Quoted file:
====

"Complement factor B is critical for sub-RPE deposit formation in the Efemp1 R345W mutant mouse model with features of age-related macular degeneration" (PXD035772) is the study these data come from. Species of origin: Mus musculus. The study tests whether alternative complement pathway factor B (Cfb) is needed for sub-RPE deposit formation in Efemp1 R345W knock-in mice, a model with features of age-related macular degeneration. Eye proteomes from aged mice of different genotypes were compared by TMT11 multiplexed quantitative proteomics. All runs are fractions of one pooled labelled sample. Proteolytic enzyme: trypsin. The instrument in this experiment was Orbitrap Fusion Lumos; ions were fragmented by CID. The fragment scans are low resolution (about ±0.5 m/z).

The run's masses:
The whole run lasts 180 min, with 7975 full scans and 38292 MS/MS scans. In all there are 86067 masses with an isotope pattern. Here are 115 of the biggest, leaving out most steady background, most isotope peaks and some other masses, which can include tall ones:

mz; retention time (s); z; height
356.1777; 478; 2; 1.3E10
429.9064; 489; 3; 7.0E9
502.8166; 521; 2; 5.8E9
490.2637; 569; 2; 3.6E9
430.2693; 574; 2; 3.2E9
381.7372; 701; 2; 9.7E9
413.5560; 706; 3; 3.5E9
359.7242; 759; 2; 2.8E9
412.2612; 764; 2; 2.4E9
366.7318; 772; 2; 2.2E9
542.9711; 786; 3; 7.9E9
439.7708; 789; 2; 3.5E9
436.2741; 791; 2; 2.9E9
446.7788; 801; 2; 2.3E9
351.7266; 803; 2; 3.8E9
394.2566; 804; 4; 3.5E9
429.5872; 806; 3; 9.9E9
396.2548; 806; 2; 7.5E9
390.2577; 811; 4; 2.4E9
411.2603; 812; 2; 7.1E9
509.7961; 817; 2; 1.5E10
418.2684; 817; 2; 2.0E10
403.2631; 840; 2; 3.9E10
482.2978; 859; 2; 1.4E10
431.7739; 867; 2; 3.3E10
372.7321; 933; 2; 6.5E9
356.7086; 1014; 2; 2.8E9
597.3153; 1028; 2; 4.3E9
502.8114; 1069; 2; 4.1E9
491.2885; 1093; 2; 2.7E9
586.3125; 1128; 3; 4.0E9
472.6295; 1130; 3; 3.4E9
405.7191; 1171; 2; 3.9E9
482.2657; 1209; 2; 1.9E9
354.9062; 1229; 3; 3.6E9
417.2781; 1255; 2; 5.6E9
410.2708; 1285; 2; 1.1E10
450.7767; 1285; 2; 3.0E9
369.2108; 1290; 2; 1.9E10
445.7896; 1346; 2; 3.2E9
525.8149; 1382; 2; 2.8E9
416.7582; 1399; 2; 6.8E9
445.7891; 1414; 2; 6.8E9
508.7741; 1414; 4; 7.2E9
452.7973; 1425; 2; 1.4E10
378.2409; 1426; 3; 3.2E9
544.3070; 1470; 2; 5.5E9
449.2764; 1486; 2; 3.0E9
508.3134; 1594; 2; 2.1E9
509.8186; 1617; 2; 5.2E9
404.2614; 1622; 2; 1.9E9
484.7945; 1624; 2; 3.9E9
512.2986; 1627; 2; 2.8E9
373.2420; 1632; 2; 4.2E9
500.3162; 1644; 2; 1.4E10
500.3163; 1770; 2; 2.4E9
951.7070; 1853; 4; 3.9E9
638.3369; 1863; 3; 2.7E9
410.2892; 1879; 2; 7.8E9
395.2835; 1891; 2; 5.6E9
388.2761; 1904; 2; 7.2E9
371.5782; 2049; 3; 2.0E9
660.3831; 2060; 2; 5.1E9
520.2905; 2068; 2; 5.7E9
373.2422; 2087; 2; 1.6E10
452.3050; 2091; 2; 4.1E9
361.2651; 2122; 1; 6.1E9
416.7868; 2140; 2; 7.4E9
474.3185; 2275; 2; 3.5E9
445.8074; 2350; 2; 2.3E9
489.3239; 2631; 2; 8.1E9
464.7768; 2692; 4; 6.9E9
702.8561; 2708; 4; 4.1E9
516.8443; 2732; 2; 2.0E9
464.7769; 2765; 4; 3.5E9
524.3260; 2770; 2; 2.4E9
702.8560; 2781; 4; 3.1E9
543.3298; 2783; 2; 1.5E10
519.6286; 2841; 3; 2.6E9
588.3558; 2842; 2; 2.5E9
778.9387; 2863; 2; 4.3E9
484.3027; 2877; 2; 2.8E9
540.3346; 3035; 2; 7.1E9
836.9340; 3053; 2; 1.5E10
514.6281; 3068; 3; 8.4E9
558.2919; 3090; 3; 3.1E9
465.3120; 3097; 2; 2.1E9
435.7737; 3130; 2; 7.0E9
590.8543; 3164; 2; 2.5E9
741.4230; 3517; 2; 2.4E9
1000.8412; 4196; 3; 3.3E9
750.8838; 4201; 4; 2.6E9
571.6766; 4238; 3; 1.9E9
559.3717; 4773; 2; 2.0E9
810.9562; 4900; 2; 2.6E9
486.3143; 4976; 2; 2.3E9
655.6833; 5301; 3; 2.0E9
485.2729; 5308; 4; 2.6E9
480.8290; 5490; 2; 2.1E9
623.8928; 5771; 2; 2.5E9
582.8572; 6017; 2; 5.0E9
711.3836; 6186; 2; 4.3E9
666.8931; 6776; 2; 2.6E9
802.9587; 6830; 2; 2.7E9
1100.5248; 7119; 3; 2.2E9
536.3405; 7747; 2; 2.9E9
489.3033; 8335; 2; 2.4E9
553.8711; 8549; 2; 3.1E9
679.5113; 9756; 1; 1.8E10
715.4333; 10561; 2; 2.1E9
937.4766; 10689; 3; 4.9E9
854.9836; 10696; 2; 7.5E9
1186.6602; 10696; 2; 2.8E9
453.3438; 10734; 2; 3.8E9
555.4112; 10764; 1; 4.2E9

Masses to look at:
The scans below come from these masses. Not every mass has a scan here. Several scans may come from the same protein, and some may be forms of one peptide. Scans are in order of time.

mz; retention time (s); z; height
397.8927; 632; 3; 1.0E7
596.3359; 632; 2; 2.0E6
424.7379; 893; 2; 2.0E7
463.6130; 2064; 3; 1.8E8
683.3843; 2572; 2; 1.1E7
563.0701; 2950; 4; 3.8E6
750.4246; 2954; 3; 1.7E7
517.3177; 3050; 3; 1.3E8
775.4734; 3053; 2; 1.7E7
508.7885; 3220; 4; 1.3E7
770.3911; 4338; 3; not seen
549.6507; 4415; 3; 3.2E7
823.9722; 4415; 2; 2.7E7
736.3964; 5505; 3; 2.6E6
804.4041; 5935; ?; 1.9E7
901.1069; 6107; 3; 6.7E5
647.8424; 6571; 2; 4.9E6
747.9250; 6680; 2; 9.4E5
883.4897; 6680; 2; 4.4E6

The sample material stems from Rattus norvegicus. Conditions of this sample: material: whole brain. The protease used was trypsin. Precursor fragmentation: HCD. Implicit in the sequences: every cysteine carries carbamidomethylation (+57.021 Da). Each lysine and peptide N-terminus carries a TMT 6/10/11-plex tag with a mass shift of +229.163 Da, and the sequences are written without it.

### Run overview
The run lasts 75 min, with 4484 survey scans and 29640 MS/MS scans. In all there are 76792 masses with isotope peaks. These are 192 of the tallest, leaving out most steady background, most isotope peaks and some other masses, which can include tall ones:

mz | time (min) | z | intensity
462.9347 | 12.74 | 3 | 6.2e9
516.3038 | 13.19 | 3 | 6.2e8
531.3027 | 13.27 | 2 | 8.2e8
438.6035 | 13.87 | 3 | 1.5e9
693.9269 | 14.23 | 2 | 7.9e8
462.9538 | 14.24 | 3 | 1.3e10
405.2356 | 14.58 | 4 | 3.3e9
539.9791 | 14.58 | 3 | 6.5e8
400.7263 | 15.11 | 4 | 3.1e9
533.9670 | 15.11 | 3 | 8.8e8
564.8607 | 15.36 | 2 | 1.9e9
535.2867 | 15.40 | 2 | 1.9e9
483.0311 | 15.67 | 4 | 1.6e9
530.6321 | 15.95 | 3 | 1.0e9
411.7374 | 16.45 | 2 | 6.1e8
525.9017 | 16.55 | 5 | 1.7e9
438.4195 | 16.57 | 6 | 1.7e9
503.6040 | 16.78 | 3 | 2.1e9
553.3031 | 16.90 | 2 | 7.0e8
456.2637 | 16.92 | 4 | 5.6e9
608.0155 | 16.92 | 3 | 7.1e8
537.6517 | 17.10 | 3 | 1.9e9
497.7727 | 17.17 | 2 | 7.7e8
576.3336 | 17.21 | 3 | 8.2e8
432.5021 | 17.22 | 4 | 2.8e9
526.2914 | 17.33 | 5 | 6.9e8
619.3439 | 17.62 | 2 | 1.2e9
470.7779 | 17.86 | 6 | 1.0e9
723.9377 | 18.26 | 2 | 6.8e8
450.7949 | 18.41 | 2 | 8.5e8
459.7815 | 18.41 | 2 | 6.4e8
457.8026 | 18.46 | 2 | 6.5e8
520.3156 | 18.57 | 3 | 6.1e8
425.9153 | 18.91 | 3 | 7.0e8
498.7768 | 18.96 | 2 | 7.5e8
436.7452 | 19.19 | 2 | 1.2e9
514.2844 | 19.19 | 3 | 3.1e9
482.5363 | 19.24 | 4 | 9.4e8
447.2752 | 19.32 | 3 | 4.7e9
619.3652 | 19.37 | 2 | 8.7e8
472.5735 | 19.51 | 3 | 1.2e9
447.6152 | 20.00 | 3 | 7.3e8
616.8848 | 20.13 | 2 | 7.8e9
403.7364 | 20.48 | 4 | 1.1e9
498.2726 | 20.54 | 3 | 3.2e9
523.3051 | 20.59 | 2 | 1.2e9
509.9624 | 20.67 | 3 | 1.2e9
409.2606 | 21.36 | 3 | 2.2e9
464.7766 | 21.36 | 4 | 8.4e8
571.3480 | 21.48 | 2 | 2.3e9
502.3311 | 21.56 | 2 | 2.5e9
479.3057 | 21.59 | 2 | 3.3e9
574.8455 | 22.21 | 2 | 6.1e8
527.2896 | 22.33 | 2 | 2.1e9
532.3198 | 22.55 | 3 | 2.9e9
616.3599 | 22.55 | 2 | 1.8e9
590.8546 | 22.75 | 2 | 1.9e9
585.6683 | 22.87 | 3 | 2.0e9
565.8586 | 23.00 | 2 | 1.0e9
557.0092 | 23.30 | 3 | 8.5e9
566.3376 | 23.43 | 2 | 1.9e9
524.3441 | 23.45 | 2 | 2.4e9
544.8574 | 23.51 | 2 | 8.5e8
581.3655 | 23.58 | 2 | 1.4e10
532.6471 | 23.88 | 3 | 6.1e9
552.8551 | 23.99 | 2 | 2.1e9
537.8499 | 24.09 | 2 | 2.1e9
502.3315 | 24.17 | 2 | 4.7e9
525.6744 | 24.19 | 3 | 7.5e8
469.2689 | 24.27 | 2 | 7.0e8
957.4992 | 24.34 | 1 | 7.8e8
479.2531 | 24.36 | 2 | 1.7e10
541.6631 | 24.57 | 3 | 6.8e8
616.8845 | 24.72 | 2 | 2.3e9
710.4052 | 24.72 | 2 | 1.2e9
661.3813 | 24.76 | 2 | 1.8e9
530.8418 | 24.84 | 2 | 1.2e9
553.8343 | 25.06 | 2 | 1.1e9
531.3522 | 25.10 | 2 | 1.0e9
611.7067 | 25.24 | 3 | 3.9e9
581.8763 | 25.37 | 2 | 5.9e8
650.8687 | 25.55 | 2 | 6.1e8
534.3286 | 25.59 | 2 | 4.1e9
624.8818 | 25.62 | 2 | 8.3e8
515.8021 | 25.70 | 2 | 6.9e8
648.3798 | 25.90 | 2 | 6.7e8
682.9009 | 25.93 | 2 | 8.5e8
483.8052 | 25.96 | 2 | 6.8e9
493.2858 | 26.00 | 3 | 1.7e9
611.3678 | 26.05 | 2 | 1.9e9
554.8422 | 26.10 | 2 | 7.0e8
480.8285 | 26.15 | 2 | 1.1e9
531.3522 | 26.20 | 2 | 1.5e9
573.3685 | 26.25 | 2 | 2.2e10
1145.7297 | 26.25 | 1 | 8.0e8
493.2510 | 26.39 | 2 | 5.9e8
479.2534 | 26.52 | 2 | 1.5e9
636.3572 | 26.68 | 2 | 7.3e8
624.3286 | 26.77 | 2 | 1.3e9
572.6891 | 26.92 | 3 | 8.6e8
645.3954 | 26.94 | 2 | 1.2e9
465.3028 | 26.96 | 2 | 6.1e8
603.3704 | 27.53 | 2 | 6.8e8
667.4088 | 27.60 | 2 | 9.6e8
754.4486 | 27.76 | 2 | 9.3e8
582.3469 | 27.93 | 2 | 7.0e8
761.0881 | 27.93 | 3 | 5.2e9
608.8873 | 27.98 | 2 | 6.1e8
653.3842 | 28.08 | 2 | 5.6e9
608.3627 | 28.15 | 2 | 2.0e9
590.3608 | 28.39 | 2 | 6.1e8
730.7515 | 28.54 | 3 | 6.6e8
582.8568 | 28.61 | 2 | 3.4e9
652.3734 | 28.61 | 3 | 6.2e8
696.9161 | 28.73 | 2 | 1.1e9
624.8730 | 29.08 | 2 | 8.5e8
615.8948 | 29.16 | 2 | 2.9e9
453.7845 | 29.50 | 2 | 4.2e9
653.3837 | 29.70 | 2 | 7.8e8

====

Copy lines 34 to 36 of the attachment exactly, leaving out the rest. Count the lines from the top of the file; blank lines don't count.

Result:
491.2885; 1093; 2; 2.7E9
586.3125; 1128; 3; 4.0E9
472.6295; 1130; 3; 3.4E9